JEFFERSON COUNTY FREE FAIR

Has been scheduled for Thursday, August 23 – noon Saturday, August 25.  Indoor entries are due by 6:30 p.m. Wednesday, August 22.  Baked items needing refrigeration may be brought in by 8 a.m. Thursday, August 23 morning – judging will take place Thursday, August 23.  Bring your creativity in crafts, arts, baked items, canned items, dehydrated foods, refurbished clothing or furniture, photography, Vintage items, Quilts, home grown fruits and vegetables, etc.  A fair book will be available prior to August.  There will be a Pet Show, Tractor Driving Contest (contact your local Ag Teacher); Best Pie Maker and Best Cookie Jar contests AND a Homemade Ice Cream Contest are also scheduled!  A Silent Auction will be held until 11:30 a.m. Saturday, August 25.  Come see and bid on items.  Proceeds will go towards assisting with Fairground buildings’ repairs.  Jefferson County OHCE Annual Quilt Turning will be 10 a.m. Saturday, August 25 – come see beautiful quilts and quilted items.

Come to the Fair and join the fun!

Co-Parenting for Resilience: Divorce or separation is not an easy or favorable decision, especially when minor children are in the home.  A class for divorcing or separating parents with minor children living in the home.  My next class is scheduled for 1 p.m. Monday, September 17, 2018 (there will be no class in July). Pre-registration is required. Call Jefferson County OSU Extension Office at 580-228-2332 for registration information.  This class is mandatory by law in Oklahoma and is also valuable for Grandparents and other relatives of minor children going through a divorce or separation.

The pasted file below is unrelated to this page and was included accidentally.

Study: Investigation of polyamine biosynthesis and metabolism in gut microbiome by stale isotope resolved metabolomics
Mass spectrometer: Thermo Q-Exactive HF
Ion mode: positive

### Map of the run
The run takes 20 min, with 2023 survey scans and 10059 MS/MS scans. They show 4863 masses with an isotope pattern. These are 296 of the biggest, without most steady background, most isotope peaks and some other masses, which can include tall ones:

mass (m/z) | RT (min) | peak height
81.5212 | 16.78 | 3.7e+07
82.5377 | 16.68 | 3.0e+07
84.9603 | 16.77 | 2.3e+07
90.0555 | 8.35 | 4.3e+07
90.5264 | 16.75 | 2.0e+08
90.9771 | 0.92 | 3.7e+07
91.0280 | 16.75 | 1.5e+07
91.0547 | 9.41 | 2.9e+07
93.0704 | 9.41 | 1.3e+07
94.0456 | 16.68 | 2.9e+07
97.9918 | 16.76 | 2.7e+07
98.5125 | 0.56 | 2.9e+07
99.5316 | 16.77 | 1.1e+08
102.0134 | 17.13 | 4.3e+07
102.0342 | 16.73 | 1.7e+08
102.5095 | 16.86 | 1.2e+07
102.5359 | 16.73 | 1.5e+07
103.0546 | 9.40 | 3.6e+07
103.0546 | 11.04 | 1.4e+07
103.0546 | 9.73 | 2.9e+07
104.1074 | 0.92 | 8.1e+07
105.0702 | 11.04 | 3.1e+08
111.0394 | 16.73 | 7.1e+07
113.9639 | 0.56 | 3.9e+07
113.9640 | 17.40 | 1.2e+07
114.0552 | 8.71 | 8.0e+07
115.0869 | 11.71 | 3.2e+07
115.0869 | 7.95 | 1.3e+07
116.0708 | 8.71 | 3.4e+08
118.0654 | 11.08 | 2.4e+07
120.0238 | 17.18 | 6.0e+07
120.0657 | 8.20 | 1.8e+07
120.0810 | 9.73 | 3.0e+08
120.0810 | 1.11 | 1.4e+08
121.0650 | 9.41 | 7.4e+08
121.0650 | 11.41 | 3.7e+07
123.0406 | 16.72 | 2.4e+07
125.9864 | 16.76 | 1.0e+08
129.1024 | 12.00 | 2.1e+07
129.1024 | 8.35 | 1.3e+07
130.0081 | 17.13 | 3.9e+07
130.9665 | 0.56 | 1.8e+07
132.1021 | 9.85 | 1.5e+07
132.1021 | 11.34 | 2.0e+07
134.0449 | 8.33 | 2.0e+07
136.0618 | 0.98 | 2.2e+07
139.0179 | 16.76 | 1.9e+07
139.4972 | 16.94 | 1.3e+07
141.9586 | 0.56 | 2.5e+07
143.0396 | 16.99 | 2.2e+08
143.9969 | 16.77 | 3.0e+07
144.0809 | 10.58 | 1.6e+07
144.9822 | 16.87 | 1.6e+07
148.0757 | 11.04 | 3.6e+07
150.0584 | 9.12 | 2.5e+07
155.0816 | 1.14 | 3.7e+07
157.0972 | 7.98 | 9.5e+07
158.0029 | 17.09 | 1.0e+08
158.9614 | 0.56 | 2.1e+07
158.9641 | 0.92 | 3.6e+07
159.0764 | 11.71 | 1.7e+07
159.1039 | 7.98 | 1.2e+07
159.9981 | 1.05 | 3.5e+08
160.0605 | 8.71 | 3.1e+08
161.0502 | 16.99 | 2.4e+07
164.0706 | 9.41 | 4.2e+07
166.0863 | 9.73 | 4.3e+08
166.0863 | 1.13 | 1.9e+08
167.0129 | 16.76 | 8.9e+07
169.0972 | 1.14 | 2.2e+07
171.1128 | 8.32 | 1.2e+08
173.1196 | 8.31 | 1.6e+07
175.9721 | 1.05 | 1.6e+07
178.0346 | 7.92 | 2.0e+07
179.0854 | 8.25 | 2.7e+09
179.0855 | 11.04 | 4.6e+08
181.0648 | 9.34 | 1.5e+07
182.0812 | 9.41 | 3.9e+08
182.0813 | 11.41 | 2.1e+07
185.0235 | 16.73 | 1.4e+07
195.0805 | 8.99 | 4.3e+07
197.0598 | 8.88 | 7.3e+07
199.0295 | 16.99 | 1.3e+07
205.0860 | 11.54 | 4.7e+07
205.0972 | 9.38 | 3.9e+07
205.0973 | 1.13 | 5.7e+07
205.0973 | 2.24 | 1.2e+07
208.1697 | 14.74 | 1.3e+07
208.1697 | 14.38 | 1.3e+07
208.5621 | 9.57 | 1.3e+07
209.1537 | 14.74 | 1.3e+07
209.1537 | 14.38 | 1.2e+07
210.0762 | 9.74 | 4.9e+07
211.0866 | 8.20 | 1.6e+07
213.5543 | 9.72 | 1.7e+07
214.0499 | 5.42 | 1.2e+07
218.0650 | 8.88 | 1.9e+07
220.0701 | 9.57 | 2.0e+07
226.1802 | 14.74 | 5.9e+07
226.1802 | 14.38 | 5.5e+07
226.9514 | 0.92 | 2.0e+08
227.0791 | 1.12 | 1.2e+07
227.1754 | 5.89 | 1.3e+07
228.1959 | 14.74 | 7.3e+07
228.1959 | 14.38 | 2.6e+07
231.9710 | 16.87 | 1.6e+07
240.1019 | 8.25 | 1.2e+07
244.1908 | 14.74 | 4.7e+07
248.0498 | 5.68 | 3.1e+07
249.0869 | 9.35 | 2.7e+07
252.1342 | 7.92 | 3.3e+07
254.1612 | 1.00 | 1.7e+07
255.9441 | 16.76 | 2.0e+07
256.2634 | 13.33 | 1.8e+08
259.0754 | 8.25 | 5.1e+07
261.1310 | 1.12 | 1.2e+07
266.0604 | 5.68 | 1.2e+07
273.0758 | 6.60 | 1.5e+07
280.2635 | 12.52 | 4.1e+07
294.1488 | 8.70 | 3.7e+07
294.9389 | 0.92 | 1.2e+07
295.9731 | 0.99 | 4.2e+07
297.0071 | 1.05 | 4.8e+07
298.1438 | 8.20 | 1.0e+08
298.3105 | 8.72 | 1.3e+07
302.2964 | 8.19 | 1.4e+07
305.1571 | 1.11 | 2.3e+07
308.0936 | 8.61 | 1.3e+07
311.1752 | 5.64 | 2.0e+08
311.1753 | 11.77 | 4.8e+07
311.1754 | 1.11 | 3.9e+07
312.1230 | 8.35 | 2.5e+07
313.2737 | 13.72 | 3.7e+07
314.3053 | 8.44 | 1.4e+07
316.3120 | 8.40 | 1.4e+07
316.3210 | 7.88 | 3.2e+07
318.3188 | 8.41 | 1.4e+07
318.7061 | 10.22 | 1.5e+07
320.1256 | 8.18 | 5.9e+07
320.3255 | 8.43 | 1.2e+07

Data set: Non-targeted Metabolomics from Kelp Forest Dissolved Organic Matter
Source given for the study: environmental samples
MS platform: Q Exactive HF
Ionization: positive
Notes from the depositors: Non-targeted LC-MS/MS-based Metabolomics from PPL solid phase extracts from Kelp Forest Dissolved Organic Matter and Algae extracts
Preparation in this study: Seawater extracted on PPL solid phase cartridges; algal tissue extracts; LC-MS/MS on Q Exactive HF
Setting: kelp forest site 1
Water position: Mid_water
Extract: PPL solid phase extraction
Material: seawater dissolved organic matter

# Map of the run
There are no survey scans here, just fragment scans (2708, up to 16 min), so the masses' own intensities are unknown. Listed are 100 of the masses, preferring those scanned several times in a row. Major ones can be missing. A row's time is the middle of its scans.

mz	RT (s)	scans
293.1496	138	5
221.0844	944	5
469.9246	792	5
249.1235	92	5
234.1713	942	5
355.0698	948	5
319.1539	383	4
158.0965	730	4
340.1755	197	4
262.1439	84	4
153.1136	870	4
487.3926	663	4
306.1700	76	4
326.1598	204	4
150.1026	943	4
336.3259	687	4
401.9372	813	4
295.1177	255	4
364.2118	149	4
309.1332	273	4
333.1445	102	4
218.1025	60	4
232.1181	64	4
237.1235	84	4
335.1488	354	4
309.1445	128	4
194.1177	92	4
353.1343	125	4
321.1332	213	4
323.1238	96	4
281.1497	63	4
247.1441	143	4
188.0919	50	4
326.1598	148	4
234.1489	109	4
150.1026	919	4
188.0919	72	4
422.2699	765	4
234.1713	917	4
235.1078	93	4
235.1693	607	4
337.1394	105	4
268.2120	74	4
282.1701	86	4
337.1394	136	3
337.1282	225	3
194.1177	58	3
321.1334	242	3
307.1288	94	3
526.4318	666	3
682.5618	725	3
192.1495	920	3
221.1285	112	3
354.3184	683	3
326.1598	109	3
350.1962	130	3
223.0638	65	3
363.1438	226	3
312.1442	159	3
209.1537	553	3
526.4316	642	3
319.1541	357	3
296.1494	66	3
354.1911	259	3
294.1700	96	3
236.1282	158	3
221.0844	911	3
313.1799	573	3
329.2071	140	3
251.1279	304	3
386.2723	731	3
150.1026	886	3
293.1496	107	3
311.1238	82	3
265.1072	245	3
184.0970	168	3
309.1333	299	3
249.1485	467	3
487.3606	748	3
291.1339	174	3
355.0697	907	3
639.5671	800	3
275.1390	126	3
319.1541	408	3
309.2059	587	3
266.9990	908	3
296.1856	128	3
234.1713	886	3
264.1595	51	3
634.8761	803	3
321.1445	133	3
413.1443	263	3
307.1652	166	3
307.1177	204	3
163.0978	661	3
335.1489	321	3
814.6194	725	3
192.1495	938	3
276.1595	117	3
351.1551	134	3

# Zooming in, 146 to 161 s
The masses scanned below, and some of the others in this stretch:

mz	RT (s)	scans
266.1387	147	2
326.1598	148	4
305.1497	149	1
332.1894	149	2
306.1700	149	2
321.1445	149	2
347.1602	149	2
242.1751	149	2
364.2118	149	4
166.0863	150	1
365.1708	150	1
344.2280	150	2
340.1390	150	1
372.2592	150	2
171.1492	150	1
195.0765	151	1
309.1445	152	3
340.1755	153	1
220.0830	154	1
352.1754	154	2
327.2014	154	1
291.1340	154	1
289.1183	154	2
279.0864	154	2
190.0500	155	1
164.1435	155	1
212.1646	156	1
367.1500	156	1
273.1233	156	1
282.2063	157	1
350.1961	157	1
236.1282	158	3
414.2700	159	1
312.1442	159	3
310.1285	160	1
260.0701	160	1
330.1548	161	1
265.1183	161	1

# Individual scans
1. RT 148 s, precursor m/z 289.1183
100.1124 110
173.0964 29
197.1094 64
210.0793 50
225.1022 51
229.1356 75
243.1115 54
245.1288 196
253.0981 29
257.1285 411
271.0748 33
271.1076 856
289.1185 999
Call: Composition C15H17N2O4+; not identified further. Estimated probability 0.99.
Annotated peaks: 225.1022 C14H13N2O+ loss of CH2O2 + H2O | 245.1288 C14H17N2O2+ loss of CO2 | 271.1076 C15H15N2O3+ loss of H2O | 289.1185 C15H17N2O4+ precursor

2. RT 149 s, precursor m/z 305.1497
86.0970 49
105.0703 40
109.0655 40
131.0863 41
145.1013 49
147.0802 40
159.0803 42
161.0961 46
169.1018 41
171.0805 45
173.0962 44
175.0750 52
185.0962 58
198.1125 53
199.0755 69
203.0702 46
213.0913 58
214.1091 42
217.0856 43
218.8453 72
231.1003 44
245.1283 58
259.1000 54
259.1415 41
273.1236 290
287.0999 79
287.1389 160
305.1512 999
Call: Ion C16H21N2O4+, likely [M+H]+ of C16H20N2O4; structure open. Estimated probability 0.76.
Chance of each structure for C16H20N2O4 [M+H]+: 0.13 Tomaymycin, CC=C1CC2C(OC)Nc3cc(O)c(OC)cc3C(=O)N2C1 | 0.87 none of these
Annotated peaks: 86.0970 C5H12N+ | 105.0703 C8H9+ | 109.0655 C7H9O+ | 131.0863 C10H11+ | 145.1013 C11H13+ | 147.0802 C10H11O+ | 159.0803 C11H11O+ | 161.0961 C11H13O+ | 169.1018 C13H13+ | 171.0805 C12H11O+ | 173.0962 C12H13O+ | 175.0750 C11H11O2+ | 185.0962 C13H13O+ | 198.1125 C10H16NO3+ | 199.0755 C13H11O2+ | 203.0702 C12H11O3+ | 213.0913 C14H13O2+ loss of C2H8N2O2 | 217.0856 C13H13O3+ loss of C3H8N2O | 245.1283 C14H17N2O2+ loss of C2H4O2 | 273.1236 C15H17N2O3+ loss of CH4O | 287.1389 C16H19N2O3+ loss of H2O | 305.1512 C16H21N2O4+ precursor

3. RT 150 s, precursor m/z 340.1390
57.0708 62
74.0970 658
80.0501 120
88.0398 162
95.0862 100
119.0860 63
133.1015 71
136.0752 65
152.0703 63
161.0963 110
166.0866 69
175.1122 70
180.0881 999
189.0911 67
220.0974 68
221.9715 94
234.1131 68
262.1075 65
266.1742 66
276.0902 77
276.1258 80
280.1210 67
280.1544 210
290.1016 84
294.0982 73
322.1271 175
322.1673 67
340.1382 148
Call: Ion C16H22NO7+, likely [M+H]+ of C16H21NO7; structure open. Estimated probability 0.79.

Jefferson County Oklahoma Cooperative Extension Service through Oklahoma State University offers researched-based programs and information.  We assist with mailing and interpreting Soil Samples, Forage Samples, and some Water Samples.  If you have questions about plant diseases or why are your trees’ foliage falling off, or any other Agriculture, 4-H or Family and Consumer Sciences questions, call 580-228-2332 or come to 802 East D’ Street (Jefferson County Fairgrounds) and visit with Leland McDaniel, Extension Educator, Agriculture/ 4/H Youth Development and Tara Brown, Extension Educator, Family and Consumer Sciences/4-H Youth Development.

Jefferson County 4-H

4-H Slogan

“Learn by Doing”

Online Enrollment for 2018-2019 begins September 1, 2019 call our office if you need assistance completing online enrollment.